In those independent Bible churches in which I was raised, most Sunday mornings the minister preached from a well-worn Bible, told a few stories to illustrate his point, and then reminded us that we must believe in Jesus to go to heaven. But every service ended the same way–with an altar call. Those who heard the message and were convicted of their sins were invited to come forward and speak with the minister, who would ask those brave enough to repeat the sinner’s prayer and thereby be assured of God’s favor toward them.
Sometimes prominent or long-time church members would go forward, which was always a bit of a shock, because you wondered what they did the week before which required such a public act of contrition. On those rare (but joyful) occasions, someone for whom the church had been praying, was ready to accept Jesus as their “personal Savior.” They would get up out of their pew, walk the aisle, and be received with great joy, especially when the person was known to be an unbeliever or a “backslider.”
There was something truly wonderful about this. Heaven rejoices when a sinner repents (Luke 15:7). It was comforting to be assured of Christ’s favor and to know that even in those times when we struggle with some particular sin, or when doubt chips away at our faith, we could be reassured of God’s favor in some tangible way. Yet, there was also something very troubling about this practice. There was always a qualification. The minister would tell the congregation that if we were truly sincere– “if you really mean it”– only then would God’s promises about the forgiveness of sins and the hope of heaven truly apply to us. But I wasn’t always sure “I really meant it.” No doubt others felt the same way.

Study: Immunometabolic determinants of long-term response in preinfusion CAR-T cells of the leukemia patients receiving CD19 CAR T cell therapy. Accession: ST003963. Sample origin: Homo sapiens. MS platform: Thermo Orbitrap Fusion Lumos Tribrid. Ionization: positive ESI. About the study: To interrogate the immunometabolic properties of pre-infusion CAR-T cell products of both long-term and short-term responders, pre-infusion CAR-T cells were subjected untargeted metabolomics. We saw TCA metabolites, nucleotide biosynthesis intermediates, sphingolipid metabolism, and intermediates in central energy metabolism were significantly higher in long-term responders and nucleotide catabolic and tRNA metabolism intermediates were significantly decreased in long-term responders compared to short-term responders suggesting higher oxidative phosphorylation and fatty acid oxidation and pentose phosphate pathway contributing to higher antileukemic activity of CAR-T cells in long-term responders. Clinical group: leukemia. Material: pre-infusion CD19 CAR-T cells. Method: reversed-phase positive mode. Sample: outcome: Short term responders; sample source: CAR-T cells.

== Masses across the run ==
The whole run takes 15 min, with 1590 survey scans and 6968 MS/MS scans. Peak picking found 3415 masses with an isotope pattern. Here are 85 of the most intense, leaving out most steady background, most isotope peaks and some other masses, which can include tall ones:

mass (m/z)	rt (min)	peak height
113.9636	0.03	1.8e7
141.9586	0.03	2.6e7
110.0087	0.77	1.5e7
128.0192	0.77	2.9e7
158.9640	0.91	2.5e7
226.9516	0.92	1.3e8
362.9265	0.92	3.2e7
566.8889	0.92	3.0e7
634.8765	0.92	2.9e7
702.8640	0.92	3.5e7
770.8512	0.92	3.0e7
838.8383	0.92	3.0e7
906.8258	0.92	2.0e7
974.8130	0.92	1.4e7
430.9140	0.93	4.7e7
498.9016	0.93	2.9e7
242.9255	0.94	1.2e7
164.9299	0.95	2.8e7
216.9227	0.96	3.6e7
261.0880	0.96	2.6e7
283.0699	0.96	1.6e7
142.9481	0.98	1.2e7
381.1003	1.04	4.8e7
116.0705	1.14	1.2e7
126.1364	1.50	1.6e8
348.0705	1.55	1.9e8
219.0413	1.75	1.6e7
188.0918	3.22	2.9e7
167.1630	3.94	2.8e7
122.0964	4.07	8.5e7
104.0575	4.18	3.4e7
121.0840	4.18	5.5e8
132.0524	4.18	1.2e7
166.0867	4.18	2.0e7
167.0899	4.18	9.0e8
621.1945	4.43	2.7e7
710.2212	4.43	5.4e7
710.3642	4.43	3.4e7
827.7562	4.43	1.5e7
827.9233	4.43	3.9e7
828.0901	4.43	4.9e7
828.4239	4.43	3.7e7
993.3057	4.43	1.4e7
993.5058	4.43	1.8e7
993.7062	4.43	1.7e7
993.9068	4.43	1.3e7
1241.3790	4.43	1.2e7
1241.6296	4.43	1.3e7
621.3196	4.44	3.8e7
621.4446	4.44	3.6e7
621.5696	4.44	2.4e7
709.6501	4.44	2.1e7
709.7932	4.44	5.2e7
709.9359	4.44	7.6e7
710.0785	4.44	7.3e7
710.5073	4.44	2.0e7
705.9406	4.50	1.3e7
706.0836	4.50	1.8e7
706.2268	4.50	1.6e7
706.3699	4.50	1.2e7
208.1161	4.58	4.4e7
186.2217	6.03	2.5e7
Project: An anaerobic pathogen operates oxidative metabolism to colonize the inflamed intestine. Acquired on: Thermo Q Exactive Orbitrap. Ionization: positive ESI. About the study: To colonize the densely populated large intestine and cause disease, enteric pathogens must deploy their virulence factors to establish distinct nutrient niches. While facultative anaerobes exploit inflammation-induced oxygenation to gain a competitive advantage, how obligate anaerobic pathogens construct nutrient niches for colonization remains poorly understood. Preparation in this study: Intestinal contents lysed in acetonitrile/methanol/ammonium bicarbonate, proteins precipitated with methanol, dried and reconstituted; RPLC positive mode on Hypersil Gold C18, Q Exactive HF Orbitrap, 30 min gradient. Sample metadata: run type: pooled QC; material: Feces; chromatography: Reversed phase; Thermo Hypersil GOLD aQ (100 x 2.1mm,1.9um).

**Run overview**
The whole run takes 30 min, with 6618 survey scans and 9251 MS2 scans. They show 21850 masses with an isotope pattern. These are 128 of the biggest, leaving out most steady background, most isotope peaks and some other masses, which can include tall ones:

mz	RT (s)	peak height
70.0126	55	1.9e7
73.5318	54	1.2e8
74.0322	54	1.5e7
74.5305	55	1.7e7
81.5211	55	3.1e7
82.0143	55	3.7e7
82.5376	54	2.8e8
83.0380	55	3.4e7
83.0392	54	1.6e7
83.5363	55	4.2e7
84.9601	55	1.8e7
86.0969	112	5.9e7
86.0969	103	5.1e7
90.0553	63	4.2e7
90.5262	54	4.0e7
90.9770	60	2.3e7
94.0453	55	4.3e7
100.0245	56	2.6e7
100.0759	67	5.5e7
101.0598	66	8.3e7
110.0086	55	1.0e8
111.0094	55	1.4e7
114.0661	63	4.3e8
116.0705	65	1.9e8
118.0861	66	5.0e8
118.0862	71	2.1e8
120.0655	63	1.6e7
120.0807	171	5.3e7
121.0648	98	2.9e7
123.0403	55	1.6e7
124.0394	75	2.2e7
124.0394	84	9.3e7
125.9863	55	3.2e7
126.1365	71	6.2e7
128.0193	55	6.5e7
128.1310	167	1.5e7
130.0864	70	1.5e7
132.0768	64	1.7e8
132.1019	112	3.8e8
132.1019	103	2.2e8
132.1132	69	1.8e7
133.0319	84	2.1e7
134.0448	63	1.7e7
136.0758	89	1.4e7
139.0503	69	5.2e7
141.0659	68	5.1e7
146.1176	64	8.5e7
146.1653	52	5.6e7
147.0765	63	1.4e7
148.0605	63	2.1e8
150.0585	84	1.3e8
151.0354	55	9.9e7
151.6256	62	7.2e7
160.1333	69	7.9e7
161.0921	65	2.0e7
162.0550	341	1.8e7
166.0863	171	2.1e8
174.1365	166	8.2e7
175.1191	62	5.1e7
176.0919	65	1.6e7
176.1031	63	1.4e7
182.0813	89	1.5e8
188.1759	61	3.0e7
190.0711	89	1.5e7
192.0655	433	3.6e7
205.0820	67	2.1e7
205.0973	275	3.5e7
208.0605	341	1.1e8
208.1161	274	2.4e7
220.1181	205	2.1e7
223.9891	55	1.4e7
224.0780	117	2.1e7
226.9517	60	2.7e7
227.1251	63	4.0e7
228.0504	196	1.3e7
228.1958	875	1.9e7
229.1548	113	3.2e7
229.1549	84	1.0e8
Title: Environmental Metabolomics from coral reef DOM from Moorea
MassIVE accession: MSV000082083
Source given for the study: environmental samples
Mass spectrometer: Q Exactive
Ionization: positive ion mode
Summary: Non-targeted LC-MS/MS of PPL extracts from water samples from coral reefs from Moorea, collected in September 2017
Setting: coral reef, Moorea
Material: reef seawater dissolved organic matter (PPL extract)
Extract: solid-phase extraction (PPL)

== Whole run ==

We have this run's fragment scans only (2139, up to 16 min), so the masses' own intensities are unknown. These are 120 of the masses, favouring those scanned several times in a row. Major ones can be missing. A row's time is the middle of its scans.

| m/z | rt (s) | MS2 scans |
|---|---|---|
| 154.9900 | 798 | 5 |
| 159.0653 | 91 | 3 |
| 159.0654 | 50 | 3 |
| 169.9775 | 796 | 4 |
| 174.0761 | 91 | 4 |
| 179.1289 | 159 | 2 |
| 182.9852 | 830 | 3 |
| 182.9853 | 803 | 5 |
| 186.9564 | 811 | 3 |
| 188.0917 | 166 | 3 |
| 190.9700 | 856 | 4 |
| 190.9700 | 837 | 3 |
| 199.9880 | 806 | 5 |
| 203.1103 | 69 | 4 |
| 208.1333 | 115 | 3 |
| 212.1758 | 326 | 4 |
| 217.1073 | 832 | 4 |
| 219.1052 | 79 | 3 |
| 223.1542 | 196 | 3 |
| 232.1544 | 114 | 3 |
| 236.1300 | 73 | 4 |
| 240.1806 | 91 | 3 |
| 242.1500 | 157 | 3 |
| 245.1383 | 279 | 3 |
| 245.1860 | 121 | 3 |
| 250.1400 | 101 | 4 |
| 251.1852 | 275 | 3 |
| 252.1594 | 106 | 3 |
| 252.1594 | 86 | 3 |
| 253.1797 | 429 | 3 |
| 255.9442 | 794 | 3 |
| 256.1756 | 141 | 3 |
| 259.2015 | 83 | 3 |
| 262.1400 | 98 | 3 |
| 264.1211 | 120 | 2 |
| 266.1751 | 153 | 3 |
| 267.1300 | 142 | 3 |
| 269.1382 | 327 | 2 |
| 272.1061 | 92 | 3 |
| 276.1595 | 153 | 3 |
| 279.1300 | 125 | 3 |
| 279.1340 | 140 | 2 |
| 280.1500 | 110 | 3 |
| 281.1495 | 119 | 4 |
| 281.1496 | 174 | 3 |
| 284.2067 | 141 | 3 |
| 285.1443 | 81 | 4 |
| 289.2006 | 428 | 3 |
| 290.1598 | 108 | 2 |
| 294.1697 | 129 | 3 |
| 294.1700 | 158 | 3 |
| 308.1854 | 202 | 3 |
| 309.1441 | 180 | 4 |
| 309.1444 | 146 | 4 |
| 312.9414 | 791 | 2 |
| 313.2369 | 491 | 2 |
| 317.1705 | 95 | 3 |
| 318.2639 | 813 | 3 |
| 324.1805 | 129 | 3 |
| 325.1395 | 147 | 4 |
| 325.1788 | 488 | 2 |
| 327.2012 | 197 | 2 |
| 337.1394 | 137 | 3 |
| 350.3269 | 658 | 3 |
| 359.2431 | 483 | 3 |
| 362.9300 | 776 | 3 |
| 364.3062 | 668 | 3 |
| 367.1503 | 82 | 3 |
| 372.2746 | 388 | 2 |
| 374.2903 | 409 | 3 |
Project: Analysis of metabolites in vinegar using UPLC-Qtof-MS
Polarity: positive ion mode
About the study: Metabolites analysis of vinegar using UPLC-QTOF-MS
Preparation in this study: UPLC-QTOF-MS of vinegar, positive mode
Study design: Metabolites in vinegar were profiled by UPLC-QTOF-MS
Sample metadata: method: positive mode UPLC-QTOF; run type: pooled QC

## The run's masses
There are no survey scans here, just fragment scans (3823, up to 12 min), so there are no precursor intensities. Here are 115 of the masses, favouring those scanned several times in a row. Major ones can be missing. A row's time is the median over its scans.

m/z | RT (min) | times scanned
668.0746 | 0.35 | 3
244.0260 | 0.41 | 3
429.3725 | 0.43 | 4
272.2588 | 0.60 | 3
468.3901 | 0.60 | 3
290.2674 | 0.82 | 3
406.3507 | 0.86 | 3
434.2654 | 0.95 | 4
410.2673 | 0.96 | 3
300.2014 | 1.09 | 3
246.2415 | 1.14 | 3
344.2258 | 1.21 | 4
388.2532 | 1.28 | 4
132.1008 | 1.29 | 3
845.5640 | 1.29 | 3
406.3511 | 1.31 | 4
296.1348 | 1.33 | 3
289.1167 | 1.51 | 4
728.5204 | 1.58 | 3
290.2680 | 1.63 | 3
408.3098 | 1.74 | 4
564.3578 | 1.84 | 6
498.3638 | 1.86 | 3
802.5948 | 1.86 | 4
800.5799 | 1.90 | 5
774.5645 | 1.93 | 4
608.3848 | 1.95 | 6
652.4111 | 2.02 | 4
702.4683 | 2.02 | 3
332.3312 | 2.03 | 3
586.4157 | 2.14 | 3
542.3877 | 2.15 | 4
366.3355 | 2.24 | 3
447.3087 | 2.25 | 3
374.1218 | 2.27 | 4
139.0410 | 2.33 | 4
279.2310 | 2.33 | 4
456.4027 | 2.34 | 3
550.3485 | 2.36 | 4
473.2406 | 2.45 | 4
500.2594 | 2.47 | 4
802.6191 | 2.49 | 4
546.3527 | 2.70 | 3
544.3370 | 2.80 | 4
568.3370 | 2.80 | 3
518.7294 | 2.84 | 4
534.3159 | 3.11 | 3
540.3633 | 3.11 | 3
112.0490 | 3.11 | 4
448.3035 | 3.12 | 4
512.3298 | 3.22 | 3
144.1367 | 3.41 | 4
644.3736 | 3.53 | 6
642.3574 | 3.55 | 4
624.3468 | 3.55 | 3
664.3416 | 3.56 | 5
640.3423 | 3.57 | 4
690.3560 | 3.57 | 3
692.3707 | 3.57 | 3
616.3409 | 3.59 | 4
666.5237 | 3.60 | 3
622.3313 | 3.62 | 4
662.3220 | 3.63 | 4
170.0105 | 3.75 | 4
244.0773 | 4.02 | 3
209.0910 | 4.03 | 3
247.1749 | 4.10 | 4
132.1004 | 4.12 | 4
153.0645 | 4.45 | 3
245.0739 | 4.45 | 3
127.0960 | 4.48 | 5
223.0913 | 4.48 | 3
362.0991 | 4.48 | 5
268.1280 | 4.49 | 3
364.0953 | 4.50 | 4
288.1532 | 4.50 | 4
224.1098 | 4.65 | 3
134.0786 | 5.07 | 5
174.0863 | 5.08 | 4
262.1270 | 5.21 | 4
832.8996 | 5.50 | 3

Even though I’ve been a Reformed minister for over thirty years, the irony of the altar-call occasionally comes to mind. In the churches of my youth, the altar call was every bit as central to worship as was the sermon. While baptism was required for church membership, and “holy communion” was celebrated on special occasions, the altar call filled the most important role in worship next to the sermon. The act of “going forward” offered struggling sinners a way to make sure that the promises the minister discussed in his sermon actually applied to his hearers–but with that one qualification, “if we really meant it.”
The irony is that the altar call functioned in many ways like the sacraments do in the Reformed tradition. But the Reformed understanding of the sacraments is firmly rooted in the teaching of the New Testament, while the altar call (as described above) is nowhere to be found. The sacraments are a source of assurance, not the cause of doubt. God knows our weakness and our need to be reassured of our standing with him. Because he is kind and gracious toward his people, he promises that we are his in the gospel, and then confirms his favor toward us through baptism and the Lord’s Supper. Yes, God invites newly believing sinners to come to him–not to an altar, but to a font, where the water of baptism is applied to believers and their children. He also calls his people to the Lord’s table, where bread and wine are given to struggling sinners to remind us of his favor and to strengthen our weak faith. Read more»
Kim Riddlebarger | “I Really Mean It” | The Riddleblog | October 16, 2021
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